“Yeah. I’ll get her. Take care”

You looked at her suspiciously.

 “For you. It’s your aunt,” she said, handing you the phone.

Here we go again. You thought your aunt would tell you off, say that a good girl shouldn’t mess up and trouble her mother like you had done, but no, you were wrong. She spoke to you in a delicate and gentle voice, trying to reassure you in her own way. You told her about the cake, your failed experiment. She was a great cook and used to work in a local restaurant before she retired. On Christmas and at Easter, she always brought trays of homemade cookies to relatives and friends. That was her act of love for all of you.

“You know, you didn’t need to throw everything away,” she explained calmly. “After all, you didn’t have to exhibit your cake at a show.”

“I guess…” you said, unconvinced.

“Once, while beating eggs and sugar in a bain-maire,” she went on, “I immersed the saucepan with the eggs in boiling water so much that they became cooked.”

You tried to imagine the scene but had no idea how the eggs could become cooked while being beaten.

 “And do you know what I did?”

“No, what?”

“I added some milk to the egg mixture which immediately returned to its fluid form.”

“Ah,” you simply said.

You doubted that cake was a success. Adults always exaggerated. Did they really think you were that stupid?

“Remember, Marina. There’s always a solution to everything. Except for death. See? Cooked eggs can always return to liquid form. You only need to add some milk.”

“Yeah… I’ll get mom,” you said, cutting her off.

Death? You didn’t like that word. Your grandfather Franco, your father’s dad, died when you were only four and you didn’t remember anything about him. Could you really feel grief for someone you barely knew? Death, however, scared you. “I don’t want to die young,” you once yelled after falling and scraping your face in the yard. However, more than yours, you were afraid of the death of a member of your close family. You thought of your classmate, Chiara. Her mother died of cancer the previous year. In school, she continued behaving like nothing had happened. How was it possible? You just couldn’t comprehend that.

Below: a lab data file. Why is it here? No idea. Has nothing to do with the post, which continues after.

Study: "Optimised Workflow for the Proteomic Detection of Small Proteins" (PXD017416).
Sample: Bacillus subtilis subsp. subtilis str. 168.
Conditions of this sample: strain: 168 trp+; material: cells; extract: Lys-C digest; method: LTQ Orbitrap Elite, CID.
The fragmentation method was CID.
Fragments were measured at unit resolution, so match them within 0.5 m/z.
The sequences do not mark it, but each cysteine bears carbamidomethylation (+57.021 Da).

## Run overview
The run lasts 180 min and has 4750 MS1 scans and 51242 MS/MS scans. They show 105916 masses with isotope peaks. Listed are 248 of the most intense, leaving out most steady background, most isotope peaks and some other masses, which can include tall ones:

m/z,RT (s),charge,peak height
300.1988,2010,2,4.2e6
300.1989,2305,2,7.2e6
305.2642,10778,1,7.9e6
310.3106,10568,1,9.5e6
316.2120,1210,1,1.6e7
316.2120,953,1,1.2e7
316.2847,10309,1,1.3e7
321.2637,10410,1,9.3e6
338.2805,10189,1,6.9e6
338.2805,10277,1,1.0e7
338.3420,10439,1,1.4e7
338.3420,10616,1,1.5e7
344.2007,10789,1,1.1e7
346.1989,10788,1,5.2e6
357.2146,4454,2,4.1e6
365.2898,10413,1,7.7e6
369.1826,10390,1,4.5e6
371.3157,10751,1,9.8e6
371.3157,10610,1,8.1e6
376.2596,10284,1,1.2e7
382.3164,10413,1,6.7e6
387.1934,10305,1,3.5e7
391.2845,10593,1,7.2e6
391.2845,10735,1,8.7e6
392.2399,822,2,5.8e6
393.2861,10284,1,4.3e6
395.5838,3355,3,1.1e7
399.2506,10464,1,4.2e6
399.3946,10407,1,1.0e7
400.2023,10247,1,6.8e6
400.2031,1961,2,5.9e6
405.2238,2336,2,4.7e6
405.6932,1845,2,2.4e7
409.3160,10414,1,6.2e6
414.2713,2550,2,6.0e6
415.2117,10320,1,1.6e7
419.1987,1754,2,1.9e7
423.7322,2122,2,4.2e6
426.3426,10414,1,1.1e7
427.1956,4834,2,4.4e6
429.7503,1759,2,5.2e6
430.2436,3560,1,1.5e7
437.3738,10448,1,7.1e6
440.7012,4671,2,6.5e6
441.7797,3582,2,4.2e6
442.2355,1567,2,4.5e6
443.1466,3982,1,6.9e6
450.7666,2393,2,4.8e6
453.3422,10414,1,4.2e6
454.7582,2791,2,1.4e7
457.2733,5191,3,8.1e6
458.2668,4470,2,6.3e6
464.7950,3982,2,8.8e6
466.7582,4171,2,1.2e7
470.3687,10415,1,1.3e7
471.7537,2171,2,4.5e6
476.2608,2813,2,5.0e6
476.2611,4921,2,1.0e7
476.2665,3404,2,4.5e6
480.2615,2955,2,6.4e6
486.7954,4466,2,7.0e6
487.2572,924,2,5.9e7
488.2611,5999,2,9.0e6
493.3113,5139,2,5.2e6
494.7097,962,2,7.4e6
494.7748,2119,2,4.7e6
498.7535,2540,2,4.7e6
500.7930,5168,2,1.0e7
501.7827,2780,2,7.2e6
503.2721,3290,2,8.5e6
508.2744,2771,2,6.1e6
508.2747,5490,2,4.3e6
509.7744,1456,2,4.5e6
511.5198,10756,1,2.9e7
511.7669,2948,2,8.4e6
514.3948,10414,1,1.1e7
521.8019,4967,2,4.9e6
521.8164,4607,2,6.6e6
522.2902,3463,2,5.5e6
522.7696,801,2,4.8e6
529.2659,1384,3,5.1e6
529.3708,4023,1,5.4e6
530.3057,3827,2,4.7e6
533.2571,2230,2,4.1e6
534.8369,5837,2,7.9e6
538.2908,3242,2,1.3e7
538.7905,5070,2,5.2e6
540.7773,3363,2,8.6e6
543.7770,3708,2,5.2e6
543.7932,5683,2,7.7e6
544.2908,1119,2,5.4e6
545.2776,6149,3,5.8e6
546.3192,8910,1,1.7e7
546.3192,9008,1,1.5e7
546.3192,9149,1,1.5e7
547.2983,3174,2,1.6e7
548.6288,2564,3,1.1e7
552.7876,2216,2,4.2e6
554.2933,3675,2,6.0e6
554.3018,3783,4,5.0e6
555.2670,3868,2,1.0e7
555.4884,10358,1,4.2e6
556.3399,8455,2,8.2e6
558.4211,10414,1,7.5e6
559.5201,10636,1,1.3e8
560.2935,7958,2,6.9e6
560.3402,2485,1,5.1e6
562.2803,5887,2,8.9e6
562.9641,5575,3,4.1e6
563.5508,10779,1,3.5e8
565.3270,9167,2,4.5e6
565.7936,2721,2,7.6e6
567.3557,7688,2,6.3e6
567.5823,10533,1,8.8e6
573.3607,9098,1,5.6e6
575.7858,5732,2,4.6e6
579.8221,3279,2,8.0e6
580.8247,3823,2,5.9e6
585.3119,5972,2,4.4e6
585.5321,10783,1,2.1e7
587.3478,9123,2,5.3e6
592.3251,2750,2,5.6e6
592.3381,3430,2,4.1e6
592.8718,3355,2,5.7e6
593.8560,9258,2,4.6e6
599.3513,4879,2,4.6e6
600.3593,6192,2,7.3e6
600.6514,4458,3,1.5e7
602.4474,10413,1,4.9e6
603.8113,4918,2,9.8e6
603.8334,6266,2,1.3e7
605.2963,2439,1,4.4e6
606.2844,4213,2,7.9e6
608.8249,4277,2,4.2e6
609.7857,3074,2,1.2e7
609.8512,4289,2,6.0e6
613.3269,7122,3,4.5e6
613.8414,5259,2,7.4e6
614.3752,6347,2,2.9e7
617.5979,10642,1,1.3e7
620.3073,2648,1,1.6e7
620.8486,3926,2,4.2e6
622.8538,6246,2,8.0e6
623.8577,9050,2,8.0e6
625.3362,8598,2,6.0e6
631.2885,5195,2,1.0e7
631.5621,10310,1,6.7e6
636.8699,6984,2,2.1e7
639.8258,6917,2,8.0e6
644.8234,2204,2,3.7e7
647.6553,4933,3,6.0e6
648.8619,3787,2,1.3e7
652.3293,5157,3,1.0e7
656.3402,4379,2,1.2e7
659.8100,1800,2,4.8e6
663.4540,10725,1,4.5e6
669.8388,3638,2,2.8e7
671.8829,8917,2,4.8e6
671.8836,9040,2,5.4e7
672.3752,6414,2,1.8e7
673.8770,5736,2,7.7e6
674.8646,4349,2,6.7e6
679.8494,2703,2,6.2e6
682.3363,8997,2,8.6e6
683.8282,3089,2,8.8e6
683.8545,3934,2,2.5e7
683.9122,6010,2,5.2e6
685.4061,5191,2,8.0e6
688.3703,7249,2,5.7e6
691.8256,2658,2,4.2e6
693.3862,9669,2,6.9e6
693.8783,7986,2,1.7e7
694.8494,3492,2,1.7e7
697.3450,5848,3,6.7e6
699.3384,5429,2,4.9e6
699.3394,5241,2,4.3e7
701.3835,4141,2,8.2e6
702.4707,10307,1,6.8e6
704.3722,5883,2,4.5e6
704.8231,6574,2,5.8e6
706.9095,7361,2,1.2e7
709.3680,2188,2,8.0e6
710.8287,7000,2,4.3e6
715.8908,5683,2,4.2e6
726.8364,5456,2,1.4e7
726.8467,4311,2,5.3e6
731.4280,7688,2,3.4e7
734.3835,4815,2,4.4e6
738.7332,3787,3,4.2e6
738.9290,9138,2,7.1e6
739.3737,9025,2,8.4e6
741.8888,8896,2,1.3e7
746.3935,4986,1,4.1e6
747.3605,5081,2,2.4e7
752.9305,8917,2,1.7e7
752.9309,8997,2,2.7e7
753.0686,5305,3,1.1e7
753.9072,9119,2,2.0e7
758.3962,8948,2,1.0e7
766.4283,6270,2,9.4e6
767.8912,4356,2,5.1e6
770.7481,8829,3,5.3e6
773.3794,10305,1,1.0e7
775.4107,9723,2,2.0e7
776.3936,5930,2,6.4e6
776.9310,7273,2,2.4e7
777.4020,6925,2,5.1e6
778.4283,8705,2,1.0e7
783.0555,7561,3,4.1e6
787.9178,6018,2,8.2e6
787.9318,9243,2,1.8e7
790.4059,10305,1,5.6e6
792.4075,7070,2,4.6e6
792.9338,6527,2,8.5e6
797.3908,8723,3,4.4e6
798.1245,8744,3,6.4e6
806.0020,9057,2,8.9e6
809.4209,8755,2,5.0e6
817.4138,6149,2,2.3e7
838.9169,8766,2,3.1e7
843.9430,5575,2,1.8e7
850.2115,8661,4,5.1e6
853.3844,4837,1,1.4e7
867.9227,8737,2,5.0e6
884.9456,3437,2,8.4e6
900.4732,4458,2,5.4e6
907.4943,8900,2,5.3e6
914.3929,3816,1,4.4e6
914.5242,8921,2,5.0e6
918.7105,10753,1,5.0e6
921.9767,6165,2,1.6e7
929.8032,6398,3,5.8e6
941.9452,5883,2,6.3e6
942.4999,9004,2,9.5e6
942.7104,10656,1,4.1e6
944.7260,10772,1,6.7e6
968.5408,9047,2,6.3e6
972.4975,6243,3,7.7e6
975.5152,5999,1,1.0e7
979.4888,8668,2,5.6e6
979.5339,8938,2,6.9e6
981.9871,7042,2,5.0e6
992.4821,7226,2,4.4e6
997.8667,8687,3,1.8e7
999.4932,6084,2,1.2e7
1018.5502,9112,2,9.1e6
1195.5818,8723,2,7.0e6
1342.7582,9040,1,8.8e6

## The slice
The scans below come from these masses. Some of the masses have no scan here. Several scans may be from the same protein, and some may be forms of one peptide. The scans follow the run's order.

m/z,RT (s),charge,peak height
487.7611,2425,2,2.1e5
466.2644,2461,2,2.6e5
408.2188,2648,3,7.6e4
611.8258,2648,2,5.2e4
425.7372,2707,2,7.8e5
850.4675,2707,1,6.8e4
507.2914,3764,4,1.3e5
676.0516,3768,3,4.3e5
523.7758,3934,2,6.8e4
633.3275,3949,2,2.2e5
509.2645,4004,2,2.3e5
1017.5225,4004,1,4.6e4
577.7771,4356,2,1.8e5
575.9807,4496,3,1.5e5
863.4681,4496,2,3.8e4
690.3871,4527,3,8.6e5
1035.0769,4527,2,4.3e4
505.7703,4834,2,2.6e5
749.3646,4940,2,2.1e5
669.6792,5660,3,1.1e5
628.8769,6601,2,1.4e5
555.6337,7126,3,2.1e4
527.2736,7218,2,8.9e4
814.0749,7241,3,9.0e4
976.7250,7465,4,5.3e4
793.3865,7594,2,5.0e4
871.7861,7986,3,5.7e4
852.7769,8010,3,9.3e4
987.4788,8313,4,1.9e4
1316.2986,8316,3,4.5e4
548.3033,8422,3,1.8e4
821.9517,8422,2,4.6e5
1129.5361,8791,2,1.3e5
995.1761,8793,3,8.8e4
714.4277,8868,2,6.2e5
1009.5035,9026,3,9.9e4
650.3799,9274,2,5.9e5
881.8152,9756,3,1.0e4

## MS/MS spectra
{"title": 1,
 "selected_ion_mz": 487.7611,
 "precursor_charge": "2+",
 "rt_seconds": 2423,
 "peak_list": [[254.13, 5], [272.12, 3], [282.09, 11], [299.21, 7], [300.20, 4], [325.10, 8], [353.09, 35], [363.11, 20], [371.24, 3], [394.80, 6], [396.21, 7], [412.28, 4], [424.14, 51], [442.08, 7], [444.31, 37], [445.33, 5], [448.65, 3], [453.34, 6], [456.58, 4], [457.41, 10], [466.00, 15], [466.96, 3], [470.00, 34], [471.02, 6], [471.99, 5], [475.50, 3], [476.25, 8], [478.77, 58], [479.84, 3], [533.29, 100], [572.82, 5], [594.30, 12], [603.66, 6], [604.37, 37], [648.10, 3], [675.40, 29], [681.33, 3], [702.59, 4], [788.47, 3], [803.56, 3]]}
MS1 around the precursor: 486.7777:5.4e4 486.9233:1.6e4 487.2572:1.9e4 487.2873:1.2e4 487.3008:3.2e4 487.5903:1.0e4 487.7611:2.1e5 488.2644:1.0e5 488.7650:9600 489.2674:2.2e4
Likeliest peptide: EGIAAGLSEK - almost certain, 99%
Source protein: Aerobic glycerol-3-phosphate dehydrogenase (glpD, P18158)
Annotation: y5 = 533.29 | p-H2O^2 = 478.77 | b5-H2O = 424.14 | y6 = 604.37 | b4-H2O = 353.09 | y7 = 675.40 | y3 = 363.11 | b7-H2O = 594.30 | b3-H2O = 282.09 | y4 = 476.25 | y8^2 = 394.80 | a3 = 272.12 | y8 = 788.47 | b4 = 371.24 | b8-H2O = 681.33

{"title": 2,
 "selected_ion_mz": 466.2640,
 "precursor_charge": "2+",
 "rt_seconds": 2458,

At dinner, your family gathered around the kitchen table. Your grandfather talked, chewing between sentences, watering his reasonings with red wine from. Your mother was listening to him absentmindedly, fanning herself with a tissue. Kevin glanced over at the clock on the wall and pressed the remote controller. It was the time of day when the news came on. Your grandparents watched it every evening. On the screen an image of a white villa appeared. In front of it, a group of people wearing concerned expressions. Your grandmother asked for the volume to be turned up.

 “Sofia Gallo, a three-year-old child, disappeared in Soverato, in the province of Catanzaro, this afternoon.”

 There was silence in the room.

 “It happened around four. Sofia was playing with her cousins outside the front door of her house at 33, Via dei Tulipani when she disappeared. She walked away and has not been seen since…”

Your grandmother stood up and went to the sink.

“Poor creature,” your mother shook her head and turned to you. “My God! It could have been you, Marina.”

The television was now showing the missing child’s picture. Sofia had dark eyes and straight brown hair gathered into two lovely pigtails on both sides of her head. She was smiling at the camera. You smiled back at her but it soon disappeared from your face. The fork, which was heading for your mouth, dropped on the table.

Annalisa Mastronardi viene da Roma. Ha ricevuto una Laurea Triennale in Lingue e Culture Straniere a Roma Tre nel 2016 e completato la Laurea Magistrale in Letterature e Traduzione Interculturale nel 2018. Dal 2019 vive a Dublino dove sta svolgendo un dottorato sulle eredità Joyciane nella narrativa contemporanea femminile irlandese presso la Dublin City University. Le sue precedenti pubblicazioni sono apparse su HeadStuff, Writing.ie e contemporaryirishlit.wordpress.com.